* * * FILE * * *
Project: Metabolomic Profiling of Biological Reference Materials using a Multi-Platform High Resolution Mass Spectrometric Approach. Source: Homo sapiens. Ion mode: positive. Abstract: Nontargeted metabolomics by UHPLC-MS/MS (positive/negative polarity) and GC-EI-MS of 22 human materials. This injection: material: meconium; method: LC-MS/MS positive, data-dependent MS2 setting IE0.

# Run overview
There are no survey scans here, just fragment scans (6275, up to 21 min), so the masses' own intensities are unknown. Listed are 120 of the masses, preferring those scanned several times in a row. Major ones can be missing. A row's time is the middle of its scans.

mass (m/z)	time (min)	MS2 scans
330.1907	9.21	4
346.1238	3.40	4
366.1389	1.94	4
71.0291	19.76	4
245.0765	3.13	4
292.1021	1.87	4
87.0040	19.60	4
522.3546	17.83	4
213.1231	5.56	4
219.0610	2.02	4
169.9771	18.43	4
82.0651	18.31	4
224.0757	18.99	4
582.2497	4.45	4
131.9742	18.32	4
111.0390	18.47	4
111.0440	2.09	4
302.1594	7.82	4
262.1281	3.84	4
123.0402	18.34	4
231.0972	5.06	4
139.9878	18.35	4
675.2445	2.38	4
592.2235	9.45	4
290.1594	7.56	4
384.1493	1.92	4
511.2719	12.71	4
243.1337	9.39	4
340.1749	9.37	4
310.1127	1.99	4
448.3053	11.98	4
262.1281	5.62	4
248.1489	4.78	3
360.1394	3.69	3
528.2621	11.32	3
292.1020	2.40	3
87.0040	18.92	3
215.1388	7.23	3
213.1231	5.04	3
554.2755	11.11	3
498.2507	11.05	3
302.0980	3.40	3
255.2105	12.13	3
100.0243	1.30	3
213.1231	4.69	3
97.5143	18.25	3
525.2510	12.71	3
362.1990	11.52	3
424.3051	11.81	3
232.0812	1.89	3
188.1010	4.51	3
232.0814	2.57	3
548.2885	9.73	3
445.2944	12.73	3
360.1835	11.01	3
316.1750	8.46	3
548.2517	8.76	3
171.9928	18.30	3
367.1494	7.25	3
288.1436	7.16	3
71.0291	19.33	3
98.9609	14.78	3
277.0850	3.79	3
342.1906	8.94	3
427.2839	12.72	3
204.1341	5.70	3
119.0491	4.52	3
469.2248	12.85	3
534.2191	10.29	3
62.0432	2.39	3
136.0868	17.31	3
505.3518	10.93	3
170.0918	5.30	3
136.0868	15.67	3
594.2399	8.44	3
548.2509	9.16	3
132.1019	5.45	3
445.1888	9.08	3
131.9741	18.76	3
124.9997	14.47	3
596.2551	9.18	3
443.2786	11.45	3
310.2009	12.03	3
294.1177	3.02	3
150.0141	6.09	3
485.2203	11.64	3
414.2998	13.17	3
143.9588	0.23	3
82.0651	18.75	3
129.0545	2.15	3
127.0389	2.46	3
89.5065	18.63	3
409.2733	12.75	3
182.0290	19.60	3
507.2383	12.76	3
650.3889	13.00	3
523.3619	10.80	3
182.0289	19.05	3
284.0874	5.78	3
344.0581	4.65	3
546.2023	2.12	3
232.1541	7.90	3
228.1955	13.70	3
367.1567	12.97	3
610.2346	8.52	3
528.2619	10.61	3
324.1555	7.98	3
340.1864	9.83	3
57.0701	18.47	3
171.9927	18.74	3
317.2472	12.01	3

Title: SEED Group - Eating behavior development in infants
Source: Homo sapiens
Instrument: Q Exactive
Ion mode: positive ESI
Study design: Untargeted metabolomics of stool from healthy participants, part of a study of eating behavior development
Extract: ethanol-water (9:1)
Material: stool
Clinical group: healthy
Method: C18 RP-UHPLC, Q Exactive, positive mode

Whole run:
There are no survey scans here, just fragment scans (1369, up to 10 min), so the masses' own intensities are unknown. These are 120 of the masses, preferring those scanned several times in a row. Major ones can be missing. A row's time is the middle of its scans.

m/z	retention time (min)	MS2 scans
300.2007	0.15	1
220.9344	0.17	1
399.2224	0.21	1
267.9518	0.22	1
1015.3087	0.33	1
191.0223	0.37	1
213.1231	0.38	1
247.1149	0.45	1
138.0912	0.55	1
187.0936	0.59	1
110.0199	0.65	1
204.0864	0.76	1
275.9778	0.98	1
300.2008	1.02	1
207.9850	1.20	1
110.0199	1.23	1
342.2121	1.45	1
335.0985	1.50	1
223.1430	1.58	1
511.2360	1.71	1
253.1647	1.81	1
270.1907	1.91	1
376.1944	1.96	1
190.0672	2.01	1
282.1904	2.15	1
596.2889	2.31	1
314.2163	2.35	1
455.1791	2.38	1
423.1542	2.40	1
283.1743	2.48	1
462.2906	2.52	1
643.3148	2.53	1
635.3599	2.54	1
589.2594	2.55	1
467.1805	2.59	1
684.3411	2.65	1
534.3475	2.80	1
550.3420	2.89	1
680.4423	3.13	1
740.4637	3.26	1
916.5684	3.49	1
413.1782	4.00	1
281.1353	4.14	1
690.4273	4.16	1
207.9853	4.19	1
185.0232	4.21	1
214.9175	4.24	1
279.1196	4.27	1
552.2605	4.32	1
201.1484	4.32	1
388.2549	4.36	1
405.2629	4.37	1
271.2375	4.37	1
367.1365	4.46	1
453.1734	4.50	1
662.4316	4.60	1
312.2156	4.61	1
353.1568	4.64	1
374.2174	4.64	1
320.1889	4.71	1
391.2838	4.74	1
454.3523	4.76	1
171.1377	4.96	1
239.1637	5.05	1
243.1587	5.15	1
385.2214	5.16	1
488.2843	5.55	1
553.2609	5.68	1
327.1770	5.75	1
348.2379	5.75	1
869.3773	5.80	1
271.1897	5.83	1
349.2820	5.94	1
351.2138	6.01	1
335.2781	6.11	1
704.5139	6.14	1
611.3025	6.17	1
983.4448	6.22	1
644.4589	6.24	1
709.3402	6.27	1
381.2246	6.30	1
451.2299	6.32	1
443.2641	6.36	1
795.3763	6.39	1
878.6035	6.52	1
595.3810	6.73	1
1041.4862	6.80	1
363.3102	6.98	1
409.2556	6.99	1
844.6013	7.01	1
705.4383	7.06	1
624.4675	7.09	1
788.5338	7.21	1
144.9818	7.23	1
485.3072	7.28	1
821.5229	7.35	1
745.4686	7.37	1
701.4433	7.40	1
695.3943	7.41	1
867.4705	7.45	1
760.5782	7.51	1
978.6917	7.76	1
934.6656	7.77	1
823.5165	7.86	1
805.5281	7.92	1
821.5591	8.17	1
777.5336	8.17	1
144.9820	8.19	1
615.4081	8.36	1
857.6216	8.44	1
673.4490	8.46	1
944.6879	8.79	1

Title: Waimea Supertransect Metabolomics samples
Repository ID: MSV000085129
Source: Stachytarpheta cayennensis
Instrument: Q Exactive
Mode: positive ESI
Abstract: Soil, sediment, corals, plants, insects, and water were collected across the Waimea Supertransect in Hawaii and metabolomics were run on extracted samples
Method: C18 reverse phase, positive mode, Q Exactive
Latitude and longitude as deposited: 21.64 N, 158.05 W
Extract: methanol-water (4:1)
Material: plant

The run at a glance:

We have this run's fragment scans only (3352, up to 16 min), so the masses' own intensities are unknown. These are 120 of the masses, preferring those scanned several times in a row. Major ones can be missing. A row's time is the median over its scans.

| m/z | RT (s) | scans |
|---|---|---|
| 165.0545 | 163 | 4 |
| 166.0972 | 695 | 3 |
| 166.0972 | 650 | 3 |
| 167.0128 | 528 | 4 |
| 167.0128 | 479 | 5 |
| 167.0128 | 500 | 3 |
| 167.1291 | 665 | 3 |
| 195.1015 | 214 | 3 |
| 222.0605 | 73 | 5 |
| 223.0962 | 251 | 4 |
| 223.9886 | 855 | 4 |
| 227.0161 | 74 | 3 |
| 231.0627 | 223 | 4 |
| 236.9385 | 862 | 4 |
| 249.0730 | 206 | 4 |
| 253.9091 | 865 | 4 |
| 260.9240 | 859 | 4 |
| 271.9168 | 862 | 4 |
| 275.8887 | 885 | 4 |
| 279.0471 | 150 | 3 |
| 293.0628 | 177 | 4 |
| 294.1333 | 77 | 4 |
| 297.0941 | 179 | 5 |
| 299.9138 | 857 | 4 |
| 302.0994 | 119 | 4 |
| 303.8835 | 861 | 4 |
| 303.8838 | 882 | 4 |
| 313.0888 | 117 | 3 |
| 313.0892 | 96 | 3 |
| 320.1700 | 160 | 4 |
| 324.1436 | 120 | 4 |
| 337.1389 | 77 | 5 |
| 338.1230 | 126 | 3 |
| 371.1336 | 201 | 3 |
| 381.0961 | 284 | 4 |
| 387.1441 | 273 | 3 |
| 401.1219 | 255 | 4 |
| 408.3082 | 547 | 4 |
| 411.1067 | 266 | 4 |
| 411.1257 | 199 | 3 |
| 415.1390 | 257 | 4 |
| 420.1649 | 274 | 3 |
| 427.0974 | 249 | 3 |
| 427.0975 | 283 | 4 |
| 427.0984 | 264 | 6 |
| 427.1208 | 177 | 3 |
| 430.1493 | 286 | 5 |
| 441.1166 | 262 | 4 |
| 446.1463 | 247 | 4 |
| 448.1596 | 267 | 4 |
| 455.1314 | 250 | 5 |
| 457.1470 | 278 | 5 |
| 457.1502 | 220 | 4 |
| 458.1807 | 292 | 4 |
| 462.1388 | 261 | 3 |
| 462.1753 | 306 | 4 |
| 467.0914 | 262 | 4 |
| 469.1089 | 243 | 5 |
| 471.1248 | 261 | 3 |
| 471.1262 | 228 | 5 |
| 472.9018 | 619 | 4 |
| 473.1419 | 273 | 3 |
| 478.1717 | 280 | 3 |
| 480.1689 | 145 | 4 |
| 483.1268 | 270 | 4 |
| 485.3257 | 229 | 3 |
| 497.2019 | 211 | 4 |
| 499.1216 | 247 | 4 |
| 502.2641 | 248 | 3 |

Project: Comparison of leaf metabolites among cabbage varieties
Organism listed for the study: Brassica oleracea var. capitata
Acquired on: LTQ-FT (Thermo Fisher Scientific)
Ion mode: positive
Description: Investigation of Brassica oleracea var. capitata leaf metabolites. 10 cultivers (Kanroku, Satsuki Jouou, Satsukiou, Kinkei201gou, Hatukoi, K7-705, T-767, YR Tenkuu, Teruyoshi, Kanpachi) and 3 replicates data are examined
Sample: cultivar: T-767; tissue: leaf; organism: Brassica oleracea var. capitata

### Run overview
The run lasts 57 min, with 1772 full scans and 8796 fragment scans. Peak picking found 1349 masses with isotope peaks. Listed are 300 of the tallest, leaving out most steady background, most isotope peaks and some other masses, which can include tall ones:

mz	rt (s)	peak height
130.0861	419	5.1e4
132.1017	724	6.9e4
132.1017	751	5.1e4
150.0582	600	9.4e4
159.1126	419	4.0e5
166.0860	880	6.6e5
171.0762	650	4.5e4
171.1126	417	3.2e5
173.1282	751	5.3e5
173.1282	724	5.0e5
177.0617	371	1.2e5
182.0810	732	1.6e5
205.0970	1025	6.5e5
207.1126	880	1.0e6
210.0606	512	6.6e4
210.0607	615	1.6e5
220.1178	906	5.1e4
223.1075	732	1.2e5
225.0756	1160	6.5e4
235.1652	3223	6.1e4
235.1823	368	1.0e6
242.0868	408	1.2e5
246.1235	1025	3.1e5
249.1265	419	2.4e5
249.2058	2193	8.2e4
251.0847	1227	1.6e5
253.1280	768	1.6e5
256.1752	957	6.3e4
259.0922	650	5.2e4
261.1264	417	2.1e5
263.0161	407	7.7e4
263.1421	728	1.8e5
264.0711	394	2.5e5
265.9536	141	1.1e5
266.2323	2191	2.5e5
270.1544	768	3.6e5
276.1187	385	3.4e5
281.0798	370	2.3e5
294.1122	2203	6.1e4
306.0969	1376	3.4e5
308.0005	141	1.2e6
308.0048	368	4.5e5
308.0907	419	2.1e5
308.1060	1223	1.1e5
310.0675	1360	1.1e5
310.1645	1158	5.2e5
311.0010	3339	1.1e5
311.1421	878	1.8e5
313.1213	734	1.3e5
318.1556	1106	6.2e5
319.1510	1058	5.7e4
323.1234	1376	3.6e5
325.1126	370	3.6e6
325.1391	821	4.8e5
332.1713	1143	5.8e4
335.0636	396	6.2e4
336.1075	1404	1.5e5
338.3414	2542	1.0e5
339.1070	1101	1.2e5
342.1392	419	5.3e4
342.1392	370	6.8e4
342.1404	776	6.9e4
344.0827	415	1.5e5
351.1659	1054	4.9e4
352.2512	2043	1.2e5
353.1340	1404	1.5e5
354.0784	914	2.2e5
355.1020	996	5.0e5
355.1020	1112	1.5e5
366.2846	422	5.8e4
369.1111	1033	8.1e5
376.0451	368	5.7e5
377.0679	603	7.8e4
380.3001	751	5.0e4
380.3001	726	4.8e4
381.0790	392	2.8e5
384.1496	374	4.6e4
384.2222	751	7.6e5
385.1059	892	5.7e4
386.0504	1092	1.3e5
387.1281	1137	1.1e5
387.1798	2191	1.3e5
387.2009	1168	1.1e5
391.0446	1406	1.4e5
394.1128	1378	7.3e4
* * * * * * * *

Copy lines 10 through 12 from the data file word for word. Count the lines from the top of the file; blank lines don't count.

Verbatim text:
292.1021	1.87	4
87.0040	19.60	4
522.3546	17.83	4